Measuring Access to Public Archives and Developing an Access Index: Experiences of the National Archives of Zimbabwe
The reason for the existence of national archival institutions and, indeed, archives is to preserve and give access to the national cultural heritage. The level of access to archives may be used as a measure to establish how far the archives have been taken to the people. One of the National Archives of Zimbabwe‟s strategic goals is to increase access from 75 to 100% by 2013. This goal raises several questions including: Is access measurable? What exactly is constituted by the current 75% and the proposed 100%? The National Archives of Zimbabwe (NAZ), in seeking to answer some of the above questions, has embarked on an exercise to develop an auditable access regime. This development coincides with ongoing efforts by the International Council on Archives (ICA) to develop an access standard and global thrust towards open and transparent societies. A discussion of access invariably leads to other debates that include acquisition policies, archival automation, legislation that have a bearing on, for instance, closure periods, freedom of information and copyright, archival processing, access fees, facilities capacity and access times. This article looks at current efforts to develop an access index for the National Archives of Zimbabwe. To achieve 100% access by 2013 requires that an access baseline be established using quantifiable parameters such as accessioning and processing volumes, reader figures,finding aids, publications and access carrying capacity. Although this is work in progress, the numbers so far seem to show that access can be objectively quantified at the National Archives.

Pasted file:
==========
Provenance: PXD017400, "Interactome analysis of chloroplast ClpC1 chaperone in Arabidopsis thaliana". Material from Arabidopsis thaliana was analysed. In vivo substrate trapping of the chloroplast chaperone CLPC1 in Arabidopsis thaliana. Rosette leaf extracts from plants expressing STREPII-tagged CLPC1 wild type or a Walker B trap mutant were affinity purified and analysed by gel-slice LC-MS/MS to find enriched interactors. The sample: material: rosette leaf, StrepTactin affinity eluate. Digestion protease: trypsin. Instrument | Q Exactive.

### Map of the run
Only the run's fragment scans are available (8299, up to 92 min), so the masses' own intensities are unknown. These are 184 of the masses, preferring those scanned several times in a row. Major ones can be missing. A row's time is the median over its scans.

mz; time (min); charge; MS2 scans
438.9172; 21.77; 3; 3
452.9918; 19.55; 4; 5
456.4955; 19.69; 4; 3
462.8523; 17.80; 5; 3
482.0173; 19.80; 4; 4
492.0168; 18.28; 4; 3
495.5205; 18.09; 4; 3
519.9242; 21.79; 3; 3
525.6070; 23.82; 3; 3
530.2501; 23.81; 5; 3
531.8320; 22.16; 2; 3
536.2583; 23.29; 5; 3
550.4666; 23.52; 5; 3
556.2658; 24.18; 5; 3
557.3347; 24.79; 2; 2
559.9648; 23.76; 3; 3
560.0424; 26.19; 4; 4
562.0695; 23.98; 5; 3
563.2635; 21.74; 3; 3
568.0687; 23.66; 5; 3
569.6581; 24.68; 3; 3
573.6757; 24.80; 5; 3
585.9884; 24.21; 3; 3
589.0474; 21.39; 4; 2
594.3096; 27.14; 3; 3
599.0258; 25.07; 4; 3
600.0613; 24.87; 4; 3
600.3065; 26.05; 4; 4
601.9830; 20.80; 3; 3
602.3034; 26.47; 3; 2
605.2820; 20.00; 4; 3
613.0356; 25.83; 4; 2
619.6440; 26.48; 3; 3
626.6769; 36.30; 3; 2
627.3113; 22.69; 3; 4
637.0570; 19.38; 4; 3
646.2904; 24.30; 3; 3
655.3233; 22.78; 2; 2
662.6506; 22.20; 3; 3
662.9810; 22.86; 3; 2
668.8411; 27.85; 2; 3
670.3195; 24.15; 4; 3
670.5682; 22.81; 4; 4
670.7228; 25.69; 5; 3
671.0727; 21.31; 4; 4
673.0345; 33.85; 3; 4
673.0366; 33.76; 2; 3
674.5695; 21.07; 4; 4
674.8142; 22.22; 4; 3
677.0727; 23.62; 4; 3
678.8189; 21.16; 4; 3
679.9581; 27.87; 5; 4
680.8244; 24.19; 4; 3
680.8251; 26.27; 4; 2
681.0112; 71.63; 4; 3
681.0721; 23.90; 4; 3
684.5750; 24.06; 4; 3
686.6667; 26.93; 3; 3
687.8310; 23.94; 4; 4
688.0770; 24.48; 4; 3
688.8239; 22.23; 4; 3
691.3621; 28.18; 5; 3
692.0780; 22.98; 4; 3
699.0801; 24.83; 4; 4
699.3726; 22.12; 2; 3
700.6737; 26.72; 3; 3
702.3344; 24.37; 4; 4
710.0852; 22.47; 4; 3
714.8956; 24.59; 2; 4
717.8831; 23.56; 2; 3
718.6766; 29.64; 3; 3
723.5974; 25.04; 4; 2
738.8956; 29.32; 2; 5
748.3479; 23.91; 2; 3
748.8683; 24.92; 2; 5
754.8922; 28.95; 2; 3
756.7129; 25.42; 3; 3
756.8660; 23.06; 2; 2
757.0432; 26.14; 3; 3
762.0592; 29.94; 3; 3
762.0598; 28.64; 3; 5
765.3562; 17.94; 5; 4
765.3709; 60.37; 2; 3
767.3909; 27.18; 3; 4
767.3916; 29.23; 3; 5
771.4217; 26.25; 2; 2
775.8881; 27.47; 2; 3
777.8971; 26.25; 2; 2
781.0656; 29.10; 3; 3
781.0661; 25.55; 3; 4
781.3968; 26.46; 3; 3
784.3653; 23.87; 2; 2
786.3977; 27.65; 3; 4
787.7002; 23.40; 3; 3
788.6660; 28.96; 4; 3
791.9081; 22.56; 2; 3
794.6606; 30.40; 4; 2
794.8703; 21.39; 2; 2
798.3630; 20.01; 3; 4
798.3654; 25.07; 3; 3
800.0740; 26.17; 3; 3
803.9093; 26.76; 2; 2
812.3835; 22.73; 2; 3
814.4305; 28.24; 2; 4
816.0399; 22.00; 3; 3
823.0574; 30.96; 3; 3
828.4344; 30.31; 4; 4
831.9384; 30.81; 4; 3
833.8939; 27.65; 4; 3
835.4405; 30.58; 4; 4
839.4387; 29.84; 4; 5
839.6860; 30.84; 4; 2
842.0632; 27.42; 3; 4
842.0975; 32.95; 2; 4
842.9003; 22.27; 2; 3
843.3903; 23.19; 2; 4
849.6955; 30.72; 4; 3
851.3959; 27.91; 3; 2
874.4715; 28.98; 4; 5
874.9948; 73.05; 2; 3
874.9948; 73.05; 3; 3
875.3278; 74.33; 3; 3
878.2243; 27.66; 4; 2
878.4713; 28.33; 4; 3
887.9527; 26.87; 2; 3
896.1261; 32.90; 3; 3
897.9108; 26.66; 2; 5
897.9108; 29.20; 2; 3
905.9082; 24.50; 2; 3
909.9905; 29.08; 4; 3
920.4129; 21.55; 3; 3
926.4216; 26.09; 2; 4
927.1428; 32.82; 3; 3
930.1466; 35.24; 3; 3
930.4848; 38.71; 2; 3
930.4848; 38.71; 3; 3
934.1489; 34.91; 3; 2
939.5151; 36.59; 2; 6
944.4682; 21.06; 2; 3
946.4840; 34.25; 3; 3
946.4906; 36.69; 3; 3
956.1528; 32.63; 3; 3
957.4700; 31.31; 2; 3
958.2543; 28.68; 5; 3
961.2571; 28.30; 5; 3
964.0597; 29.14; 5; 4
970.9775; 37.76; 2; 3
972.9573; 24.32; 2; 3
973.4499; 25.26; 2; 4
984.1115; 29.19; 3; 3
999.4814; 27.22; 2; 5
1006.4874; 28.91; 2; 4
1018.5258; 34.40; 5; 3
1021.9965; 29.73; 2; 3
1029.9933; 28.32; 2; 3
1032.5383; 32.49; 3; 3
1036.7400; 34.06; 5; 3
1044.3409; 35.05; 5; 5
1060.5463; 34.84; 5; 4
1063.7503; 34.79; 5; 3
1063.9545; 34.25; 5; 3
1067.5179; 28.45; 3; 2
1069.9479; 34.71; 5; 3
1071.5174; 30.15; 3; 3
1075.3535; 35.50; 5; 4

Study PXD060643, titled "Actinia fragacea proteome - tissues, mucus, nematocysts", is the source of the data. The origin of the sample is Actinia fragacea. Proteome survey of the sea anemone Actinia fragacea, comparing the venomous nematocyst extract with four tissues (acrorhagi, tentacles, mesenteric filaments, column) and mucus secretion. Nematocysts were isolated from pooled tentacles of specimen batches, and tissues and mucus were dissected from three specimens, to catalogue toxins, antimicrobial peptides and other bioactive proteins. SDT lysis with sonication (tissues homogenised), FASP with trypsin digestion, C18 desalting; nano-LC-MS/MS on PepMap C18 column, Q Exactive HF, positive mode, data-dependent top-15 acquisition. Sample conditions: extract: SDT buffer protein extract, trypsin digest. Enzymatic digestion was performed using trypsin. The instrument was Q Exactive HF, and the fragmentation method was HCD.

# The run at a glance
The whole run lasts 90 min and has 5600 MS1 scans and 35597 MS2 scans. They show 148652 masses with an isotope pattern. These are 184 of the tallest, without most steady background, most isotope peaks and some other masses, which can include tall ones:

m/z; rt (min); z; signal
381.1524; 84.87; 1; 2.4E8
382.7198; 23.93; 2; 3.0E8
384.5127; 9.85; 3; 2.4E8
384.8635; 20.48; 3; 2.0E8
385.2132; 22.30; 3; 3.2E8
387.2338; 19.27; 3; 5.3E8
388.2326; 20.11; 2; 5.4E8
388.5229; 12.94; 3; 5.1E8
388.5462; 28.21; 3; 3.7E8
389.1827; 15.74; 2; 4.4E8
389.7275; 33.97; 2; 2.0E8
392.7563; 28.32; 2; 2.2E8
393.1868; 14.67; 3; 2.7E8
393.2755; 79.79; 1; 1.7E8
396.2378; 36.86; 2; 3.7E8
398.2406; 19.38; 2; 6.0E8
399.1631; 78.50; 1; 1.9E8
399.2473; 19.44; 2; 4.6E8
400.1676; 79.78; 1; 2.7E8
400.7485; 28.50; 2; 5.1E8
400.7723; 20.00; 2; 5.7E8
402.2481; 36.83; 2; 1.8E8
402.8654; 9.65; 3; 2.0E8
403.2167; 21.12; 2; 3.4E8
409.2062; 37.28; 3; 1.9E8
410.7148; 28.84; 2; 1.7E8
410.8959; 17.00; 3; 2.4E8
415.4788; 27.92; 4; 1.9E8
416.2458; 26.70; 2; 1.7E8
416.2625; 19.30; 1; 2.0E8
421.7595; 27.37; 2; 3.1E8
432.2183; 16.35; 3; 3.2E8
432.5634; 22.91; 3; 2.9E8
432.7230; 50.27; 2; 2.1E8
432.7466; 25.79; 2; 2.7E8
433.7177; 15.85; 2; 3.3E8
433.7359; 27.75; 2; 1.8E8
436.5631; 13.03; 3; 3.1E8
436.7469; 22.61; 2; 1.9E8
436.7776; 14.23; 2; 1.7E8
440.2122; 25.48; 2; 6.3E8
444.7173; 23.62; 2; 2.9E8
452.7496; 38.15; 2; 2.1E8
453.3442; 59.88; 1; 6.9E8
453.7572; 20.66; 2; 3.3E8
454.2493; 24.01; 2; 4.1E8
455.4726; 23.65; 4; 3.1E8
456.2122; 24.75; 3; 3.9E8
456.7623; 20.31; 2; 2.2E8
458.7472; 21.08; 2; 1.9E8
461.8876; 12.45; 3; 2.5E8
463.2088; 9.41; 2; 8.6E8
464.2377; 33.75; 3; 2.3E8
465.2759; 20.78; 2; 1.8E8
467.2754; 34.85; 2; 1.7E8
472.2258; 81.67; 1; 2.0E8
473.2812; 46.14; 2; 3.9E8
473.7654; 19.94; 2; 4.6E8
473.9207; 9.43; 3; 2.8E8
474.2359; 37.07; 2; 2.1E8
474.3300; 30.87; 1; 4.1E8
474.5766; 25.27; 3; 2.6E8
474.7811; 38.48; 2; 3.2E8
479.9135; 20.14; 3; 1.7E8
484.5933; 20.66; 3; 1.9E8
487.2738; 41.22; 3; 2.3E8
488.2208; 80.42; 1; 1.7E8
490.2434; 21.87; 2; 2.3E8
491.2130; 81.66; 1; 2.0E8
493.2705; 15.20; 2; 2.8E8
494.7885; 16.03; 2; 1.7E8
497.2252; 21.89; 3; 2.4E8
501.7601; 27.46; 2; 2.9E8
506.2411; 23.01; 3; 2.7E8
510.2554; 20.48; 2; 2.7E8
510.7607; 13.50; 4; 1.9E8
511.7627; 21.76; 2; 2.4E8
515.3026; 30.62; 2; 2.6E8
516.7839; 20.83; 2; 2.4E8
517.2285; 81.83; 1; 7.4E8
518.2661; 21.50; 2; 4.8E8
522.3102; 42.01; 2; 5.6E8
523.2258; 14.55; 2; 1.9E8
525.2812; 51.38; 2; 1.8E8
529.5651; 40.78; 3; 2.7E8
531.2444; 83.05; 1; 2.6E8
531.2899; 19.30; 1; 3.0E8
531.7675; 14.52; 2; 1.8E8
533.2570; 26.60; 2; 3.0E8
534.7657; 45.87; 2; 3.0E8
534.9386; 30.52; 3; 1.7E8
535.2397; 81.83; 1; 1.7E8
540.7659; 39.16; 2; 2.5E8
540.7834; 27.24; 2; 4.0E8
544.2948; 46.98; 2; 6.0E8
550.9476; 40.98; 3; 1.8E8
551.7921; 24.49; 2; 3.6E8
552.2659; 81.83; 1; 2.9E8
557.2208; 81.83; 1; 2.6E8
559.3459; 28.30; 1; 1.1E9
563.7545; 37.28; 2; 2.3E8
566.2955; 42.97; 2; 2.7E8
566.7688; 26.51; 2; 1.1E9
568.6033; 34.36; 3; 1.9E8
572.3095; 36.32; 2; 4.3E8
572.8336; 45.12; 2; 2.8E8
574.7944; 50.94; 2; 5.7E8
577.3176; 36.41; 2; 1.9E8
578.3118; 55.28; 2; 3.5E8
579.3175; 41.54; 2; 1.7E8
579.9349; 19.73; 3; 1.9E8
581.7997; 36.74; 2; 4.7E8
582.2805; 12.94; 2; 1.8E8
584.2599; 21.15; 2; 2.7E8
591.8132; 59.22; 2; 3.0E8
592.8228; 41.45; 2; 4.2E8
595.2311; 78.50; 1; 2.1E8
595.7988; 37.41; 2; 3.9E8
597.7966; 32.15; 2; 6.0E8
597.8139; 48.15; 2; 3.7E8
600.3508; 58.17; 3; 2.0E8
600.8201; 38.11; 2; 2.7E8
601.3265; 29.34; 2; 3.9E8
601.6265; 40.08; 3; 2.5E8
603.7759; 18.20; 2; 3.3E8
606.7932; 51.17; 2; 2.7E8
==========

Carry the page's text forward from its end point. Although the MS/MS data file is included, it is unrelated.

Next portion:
Keywords: Access to Archives, Access Index, Accessibility for the Disabled, ICA Access Principles, Measuring Performance, National Archives of Zimbabwe, Wikinomics